Saving St. James

Hometown Heroes, People
on March 5, 2007
Vicky Koch (top left) chats with Julia Klienschmit Rembert and her children at the St. James Marketplace in Nebraska.

In 2000, St. James, Neb., literally disappeared from state highway maps, leaving behind a single tavern and a vibrant Catholic parish as the only establishments left to anchor the Cedar County hamlet. Little surprise, then, that residents in the rural farming community were devastated later that same year when the Saints Philip and James Church closed and consolidated with neighboring parishes.

In the search to bring hope and vitality back to St. James, five neighbors—Louise Guy, Vicky Koch, Jeanette Pinkelman, Mary Rose Pinkelman and Violet Pinkelman—came together for a revitalization meeting hosted by the Center for Rural Affairs, a rural advocacy organization based in Lyons, Neb.

“We wanted to save our community,” Mary Rose Pinkelman says. “We put our heads together at that meeting and decided to open a weekend marketplace in St. James, where we could keep our sense of community and sell food items and crafts.”

Fortunately, the town was equipped with an ideal location for the new venture. Although the 1918 Saints Philip and James School had been closed to classes since 1968, it had been well maintained by the church for social gatherings.

In May 2001, the five spirited farm women rented one of the schoolhouse’s old classrooms and officially opened the St. James Marketplace with 16 vendors selling farm-fresh food and handcrafted products. The goal was to “be the needle and thread of the community,” offering family-oriented events, quality products and fresh homemade baked goods.

Today, the marketplace occupies the entire building, and nearly 60 vendors sell items such as homemade soaps and lotions, farm fresh fruits, vegetables, meat and eggs, wooden crafts, baked goods, greeting cards and books. The five women oversee the operation, but vendors often pitch in and volunteer as clerks and helpers.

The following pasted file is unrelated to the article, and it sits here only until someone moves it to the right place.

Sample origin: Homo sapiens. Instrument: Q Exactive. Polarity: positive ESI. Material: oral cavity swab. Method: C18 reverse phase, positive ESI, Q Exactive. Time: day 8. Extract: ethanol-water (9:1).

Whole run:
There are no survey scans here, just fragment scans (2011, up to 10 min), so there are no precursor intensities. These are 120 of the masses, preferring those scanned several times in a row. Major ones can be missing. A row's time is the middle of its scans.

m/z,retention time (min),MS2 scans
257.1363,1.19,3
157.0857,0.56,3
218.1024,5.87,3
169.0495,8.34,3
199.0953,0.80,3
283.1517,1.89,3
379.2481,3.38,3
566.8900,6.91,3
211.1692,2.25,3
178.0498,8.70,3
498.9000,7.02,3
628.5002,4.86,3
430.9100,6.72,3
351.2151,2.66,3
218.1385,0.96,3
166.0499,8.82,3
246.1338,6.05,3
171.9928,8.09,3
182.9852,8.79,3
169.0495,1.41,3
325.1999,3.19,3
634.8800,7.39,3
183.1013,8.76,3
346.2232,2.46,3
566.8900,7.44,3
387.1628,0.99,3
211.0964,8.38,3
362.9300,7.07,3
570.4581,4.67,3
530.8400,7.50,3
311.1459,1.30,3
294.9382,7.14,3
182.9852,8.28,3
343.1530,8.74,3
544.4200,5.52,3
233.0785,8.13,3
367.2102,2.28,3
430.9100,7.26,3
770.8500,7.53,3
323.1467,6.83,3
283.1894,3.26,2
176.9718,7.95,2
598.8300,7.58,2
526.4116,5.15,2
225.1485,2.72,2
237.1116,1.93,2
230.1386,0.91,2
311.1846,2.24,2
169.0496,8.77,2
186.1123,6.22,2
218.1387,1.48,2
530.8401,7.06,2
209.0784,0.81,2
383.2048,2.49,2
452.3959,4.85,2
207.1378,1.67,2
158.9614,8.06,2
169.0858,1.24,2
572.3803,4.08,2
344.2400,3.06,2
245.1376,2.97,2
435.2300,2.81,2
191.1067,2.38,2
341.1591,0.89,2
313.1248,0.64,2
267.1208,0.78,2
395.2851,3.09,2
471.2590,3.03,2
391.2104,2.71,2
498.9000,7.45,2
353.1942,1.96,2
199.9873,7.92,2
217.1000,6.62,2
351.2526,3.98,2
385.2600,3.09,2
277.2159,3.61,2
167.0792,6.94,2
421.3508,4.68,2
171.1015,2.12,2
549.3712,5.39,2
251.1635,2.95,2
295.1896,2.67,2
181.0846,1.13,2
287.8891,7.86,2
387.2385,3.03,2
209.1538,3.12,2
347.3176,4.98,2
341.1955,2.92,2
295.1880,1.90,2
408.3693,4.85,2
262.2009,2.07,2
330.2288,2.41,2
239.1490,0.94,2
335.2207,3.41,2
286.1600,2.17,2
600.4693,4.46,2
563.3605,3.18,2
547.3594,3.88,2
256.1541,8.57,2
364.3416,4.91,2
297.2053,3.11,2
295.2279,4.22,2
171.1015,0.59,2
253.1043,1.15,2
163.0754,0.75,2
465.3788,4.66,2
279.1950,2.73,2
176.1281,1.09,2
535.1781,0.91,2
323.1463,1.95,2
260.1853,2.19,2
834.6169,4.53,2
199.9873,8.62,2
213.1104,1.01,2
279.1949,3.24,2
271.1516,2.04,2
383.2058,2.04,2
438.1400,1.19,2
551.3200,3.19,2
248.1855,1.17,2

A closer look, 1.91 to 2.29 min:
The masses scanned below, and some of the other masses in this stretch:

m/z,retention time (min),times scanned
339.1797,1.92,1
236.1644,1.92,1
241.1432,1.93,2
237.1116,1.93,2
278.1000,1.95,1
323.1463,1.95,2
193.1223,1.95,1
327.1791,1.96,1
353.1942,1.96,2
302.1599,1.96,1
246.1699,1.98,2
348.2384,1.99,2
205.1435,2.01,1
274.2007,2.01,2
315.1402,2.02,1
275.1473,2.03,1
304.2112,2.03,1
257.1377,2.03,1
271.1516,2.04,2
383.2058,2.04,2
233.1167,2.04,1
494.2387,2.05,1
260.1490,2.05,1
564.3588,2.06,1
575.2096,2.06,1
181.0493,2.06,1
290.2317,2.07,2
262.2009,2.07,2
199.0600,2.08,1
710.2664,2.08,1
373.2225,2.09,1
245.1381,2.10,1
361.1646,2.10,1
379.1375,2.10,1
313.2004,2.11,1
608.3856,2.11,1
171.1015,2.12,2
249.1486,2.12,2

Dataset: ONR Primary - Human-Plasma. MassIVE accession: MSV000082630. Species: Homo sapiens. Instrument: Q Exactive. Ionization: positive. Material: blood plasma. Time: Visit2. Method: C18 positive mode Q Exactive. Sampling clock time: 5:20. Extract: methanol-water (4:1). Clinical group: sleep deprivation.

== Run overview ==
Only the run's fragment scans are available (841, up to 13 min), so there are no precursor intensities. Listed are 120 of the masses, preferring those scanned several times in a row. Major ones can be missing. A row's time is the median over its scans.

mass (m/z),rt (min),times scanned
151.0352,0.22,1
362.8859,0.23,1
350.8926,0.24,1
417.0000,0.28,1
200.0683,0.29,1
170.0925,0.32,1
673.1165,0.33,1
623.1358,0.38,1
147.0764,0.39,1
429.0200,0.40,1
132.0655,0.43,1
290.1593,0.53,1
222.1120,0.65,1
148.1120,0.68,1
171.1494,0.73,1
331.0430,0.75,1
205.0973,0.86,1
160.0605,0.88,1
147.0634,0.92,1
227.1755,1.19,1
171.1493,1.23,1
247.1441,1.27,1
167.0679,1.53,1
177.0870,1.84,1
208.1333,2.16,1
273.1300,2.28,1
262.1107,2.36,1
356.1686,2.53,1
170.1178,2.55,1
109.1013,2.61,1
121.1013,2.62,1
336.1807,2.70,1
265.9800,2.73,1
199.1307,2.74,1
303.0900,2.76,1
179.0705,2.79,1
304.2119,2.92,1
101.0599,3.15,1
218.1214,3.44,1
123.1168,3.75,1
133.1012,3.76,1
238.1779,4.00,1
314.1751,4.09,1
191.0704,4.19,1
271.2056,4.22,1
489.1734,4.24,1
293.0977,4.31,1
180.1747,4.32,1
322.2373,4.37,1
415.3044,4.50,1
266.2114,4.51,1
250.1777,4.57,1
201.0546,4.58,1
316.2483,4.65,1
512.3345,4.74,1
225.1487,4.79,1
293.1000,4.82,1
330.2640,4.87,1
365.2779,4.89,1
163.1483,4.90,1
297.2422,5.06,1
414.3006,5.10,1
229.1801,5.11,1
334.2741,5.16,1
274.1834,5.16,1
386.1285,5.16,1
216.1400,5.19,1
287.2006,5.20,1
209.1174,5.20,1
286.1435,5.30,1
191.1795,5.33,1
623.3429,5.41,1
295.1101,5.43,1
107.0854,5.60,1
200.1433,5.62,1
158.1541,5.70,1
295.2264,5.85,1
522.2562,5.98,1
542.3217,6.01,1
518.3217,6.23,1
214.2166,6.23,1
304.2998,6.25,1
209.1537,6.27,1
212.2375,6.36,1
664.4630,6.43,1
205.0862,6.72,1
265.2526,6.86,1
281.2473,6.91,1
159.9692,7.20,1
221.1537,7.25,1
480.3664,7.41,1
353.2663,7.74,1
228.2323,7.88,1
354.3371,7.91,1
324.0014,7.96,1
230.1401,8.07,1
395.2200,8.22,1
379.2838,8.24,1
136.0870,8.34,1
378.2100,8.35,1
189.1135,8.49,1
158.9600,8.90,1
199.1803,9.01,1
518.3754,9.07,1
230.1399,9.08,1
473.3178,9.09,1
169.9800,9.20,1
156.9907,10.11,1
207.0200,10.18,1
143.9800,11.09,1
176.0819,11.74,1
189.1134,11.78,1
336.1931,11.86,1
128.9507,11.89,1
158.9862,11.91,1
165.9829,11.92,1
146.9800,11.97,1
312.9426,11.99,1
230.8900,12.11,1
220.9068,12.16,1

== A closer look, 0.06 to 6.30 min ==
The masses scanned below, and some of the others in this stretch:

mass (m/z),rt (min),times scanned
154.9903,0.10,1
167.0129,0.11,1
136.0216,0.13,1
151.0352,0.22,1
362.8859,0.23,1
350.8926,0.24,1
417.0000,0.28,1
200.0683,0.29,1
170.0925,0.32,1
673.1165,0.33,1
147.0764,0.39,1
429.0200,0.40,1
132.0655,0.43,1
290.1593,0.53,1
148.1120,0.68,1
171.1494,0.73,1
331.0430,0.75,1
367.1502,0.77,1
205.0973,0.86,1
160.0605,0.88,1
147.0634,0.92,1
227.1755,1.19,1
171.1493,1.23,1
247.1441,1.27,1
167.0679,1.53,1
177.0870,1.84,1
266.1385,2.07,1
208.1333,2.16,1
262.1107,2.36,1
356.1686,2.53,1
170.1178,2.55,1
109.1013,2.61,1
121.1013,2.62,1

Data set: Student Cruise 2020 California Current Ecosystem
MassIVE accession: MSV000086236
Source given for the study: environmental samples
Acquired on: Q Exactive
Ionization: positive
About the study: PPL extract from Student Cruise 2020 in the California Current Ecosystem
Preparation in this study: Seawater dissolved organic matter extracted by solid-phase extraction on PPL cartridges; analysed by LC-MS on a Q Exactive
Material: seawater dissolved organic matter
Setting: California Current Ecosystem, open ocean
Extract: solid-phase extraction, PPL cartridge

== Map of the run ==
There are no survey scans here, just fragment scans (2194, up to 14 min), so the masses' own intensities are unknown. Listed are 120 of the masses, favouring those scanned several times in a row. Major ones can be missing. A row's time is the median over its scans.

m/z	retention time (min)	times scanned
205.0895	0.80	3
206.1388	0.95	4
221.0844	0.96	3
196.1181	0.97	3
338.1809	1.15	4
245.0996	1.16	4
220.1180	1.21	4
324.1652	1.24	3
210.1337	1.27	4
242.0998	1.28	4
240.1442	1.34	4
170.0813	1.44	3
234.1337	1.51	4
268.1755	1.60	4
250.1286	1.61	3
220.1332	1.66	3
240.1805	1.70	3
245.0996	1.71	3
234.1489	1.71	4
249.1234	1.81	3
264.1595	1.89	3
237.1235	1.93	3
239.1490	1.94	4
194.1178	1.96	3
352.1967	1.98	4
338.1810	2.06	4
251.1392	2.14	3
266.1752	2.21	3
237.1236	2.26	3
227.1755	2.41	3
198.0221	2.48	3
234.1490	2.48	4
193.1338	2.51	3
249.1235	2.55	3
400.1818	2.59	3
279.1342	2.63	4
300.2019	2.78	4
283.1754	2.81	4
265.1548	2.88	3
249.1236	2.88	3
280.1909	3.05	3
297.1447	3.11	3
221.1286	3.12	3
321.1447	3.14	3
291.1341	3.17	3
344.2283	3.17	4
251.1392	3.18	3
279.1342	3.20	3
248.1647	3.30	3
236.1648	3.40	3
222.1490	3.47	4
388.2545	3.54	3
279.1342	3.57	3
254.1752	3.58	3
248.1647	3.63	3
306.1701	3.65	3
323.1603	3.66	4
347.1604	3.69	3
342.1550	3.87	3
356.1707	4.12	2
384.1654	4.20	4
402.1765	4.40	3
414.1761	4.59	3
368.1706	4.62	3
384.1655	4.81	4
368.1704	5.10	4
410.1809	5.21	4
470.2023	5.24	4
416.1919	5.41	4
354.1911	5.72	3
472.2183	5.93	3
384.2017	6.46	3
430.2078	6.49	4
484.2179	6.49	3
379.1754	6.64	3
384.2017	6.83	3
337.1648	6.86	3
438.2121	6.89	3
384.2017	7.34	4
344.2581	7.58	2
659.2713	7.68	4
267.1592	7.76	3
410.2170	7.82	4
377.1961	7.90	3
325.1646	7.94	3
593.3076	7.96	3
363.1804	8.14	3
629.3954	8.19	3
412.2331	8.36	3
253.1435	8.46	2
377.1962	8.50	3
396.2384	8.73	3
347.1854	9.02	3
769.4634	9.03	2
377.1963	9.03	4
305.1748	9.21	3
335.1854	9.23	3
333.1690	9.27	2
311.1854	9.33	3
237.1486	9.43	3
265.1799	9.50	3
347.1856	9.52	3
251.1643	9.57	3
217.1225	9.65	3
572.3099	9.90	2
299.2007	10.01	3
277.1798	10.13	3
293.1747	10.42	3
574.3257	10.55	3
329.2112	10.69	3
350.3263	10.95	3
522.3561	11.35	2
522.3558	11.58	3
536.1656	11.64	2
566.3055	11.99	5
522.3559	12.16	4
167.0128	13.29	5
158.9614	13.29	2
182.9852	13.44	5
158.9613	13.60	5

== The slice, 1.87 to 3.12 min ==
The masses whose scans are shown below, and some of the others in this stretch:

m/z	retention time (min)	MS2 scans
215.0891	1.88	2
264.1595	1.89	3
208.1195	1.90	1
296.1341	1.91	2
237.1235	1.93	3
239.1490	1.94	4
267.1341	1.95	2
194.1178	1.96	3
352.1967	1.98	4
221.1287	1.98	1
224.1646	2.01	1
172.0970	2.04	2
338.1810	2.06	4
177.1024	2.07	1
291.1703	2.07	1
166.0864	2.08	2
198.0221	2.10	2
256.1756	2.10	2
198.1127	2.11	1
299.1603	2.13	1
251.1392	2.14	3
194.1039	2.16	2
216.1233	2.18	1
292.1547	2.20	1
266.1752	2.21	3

“The major objective of this project has never been about making money,” says Mike Heavrin, cooperative development manager for the Center for Rural Affairs. “It demonstrates when local people work together, the whole community can benefit.”

Connie Gompert is among the beneficiaries, selling her hand-woven rugs amidst the bustling marketplace. “It’s so valuable to have an outlet for rural people to sell the products they make at home,” says Gompert of Center, Neb. (pop. 90). “And it’s such an interesting place with so many local vendors.”

Since the hamlet is void of a performance theater, the marketplace also has become St. James’ cultural center, providing shows in the school’s auditorium. Visitors enjoy performances by cowboy poets, writers and musicians, as well as nostalgic programs that offer a glimpse of local German heritage dating back to St. James’ founding in 1857 in northeast Nebraska Territory. The five women also restored one classroom to show area school groups what classes were like for earlier generations of students.

“You can do so many things in one place,” says visitor Julia Kleinschmit Rembert, who brings her children to several events during the marketplace’s season from May through the first weekend of December.

The marketplace sponsors its most popular event, Heritage Fest, on the last Sunday in September when it revisits the community spirit of old-time church picnics. More than 1,000 visitors watch demonstrations of time-honored activities such as picking corn by hand, hand-shelling grain, baking bread and separating cream.

Like their vendors, each of the founders “uses their own unique God-given talents,” not only in creating wares to sell at the marketplace, says Jeanette Pinkelman, but also in developing entertainment programs, maintaining the building, planning retail displays and promoting their mission.

“The ladies have achieved a restoration of community to rural northern Cedar County,” Heavrin says. “They demonstrate that there is real grassroots leadership in the area.”

As a result, townsfolk have discovered new talents, rediscovered a sense of community, and put St. James back on state highway maps. “I guess all of us are over-achievers,” Violet Pinkelman says. “Opening the marketplace helped us through the loss of our parish and we have been supported very well.”